Just downstream from the restaurant, steamboats loaded with cargo turned around to travel through a labyrinth of bayous and rivers to other ports. If the night is still, it’s easy to imagine hearing a whistle, a stevedore’s shout and an apparitional paddlewheel starting to turn.

Mary Fonseca is a contributor from Metairie, La.

Events

St. Landry Parish is comprised of a dozen small towns, many offering events during the year for residents and visitors to enjoy. This fall, check out the:

  • 28th Annual Southwest Louisiana Zydeco Festival in Plaisance on Sept. 4;
  • 65th Annual Louisiana Yambilee Festival in Opelousas from Oct. 20–24. There will be sweet potato contests, music, carnvial rides, a parade and other activities to celebrate the golden yams grown in the region.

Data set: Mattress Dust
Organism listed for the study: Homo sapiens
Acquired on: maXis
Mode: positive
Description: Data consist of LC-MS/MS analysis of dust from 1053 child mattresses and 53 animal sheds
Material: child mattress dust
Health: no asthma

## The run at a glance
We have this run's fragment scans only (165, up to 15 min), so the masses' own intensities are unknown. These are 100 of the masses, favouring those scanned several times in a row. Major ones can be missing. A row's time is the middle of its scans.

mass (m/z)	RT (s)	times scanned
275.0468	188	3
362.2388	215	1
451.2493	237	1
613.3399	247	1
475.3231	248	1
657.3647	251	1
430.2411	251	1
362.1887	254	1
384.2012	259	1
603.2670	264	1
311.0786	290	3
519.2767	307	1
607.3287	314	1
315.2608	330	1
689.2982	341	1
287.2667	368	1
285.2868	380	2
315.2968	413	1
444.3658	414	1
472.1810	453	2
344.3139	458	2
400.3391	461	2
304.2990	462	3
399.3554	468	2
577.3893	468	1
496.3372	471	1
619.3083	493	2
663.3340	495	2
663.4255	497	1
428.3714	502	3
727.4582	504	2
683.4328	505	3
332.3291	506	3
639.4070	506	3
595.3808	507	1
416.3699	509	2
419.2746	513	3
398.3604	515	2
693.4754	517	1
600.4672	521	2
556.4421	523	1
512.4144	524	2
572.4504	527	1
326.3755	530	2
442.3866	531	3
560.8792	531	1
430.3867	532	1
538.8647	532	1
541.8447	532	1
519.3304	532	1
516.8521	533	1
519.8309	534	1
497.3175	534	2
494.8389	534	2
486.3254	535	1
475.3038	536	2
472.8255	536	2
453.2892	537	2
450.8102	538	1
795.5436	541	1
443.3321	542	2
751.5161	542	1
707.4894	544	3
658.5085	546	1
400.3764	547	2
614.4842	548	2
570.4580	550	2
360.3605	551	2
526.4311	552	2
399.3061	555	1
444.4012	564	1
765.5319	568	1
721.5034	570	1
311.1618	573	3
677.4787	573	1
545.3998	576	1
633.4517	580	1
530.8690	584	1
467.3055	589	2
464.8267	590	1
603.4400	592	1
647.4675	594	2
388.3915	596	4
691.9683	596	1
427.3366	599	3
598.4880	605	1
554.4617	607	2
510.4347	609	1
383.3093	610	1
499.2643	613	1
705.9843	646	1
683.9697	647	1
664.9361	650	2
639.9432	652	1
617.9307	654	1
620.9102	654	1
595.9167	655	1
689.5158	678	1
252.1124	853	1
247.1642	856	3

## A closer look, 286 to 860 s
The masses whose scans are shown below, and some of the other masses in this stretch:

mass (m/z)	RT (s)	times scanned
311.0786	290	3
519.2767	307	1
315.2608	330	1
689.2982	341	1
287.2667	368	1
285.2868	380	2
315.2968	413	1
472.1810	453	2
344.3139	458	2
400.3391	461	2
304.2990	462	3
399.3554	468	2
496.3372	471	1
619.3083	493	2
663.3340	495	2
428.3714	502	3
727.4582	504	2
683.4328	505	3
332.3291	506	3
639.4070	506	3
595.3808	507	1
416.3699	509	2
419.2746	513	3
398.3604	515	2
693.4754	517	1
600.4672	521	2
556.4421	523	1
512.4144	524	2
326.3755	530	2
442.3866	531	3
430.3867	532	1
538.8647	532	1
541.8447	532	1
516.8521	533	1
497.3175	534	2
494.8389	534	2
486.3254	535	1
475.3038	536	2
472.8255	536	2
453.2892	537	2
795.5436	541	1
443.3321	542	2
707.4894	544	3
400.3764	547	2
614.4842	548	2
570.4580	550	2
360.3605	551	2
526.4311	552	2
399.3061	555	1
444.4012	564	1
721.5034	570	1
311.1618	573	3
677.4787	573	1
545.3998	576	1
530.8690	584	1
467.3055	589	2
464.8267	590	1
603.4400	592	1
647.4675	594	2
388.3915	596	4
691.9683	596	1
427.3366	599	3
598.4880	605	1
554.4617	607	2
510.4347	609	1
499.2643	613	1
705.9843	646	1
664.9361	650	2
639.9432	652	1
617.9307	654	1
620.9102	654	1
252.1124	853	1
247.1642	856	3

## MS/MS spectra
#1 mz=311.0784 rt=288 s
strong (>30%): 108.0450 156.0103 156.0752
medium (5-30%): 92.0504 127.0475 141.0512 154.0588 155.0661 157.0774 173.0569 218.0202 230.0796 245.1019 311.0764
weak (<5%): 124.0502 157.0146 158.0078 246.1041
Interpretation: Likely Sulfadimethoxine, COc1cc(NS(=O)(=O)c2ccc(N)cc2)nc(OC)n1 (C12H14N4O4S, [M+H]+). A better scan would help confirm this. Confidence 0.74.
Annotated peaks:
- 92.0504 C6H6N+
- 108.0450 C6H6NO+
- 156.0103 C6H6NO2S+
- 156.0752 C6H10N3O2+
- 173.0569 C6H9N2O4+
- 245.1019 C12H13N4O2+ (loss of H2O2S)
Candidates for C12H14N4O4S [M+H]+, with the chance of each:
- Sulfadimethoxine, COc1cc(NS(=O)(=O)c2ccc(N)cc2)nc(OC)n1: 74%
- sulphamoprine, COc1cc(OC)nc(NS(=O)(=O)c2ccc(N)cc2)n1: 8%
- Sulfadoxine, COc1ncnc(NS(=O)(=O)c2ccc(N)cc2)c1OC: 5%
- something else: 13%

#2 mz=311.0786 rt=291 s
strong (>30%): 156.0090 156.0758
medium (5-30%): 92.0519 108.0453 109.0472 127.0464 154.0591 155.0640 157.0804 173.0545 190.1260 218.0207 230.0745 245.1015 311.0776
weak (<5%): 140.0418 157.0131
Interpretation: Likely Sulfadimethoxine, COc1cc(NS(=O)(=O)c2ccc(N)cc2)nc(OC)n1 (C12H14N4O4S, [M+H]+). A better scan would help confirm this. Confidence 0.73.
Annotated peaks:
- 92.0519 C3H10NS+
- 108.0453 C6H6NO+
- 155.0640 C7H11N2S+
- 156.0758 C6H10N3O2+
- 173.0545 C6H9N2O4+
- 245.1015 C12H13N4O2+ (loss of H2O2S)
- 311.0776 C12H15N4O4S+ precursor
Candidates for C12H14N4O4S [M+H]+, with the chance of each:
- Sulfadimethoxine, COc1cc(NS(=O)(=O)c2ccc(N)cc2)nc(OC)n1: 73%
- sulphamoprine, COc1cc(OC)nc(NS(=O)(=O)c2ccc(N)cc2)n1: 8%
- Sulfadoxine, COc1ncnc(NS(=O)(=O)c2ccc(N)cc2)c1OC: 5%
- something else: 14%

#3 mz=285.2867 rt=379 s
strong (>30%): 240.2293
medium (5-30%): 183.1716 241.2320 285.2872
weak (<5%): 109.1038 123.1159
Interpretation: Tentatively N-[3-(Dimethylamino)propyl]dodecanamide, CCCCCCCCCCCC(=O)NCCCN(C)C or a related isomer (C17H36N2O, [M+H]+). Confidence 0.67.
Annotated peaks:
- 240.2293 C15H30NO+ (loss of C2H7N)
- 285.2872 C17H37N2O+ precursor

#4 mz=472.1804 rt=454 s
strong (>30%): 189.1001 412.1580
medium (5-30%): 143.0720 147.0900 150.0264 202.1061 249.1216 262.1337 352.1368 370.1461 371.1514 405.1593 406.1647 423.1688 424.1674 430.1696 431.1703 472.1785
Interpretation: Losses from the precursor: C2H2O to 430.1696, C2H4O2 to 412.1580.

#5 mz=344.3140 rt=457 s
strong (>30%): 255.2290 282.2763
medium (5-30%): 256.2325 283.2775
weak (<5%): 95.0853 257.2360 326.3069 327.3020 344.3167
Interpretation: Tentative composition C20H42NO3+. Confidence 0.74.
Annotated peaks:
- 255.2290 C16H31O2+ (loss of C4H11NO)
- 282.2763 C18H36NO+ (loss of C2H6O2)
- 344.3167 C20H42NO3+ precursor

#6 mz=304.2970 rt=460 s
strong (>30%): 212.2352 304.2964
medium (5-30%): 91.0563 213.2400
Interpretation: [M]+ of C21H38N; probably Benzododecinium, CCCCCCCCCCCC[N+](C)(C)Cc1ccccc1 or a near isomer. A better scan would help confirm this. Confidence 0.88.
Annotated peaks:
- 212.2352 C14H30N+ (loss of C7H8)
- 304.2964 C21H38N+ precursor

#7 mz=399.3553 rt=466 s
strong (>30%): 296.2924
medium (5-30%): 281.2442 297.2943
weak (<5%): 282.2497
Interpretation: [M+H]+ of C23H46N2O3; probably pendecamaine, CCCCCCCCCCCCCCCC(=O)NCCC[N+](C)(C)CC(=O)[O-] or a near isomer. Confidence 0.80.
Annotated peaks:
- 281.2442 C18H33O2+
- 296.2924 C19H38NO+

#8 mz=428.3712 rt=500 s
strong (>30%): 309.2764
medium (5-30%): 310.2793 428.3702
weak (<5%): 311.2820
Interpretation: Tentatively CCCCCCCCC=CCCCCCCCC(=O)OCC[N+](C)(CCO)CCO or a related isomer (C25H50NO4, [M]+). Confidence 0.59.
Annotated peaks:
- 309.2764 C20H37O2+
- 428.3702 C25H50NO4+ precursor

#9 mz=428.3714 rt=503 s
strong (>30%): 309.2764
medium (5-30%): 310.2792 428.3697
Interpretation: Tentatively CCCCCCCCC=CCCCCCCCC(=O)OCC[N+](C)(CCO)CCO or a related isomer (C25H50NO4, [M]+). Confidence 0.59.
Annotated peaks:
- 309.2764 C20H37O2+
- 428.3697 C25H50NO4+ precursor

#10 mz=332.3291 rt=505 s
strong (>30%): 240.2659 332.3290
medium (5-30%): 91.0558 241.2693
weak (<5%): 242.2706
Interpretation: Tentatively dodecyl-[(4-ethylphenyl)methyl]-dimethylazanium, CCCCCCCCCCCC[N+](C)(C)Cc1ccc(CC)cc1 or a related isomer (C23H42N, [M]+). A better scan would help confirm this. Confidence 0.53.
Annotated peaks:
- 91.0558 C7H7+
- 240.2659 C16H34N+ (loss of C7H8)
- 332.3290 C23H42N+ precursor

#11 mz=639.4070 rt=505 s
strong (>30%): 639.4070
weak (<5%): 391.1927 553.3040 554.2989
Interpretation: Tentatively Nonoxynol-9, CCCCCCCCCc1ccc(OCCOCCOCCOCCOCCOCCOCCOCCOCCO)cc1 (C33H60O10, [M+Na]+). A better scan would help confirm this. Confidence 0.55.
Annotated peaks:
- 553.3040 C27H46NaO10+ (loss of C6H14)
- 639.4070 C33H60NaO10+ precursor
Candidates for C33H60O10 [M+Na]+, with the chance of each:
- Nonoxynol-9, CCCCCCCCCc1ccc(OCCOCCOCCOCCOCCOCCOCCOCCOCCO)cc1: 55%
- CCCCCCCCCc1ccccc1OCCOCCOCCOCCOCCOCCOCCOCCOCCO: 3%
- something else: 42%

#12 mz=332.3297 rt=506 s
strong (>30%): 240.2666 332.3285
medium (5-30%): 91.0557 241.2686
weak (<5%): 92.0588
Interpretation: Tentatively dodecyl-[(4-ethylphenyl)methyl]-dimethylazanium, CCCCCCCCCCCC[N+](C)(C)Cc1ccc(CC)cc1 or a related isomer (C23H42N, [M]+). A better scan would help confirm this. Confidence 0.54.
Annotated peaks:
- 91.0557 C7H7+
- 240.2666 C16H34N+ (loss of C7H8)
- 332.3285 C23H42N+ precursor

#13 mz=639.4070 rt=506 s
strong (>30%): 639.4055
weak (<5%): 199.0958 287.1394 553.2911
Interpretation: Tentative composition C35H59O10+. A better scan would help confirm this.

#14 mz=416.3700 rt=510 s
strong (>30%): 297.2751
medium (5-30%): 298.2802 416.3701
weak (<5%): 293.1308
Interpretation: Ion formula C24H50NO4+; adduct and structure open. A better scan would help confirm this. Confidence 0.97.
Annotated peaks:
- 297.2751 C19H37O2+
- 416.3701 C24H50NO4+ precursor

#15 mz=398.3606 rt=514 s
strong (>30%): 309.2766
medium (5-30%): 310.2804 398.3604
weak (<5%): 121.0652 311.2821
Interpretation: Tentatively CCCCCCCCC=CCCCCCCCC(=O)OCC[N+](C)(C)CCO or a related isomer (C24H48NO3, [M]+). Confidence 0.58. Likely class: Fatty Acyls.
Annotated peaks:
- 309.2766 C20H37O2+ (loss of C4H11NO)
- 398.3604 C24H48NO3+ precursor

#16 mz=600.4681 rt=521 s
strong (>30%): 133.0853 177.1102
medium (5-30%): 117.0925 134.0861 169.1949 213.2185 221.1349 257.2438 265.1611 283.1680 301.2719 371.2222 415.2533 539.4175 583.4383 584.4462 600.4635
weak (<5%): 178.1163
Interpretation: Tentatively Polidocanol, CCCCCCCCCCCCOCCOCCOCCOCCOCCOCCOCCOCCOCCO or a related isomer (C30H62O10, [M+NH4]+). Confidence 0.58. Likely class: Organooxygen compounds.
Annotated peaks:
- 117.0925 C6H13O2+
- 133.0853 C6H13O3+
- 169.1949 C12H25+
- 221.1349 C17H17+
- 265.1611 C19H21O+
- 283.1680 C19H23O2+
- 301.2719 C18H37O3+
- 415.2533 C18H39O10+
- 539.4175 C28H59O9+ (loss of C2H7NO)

• 25th Annual Cracklin Festival in Port Barre from Nov. 11–14. A fundraiser for the Port Barre Lions Club, the festival offers carnival rides, musical entertainment from local and regional artists, great food and drinks, and of course, the Cracklin Cook-Off. Cracklins are deep-fried pork rinds.
BEFORE YOU GO

For details, contact the St. Landry Parish Tourist Commission at (877) 948-8004 or www.cajuntravel.com.

To visit Washington, first stop by your nearest AAA service officef for maps, reservations, TripTiks® and TourBook® guides.

Order free information about Louisiana through the Reader Service Card, ffound online at http://southern.ai-dsg.com.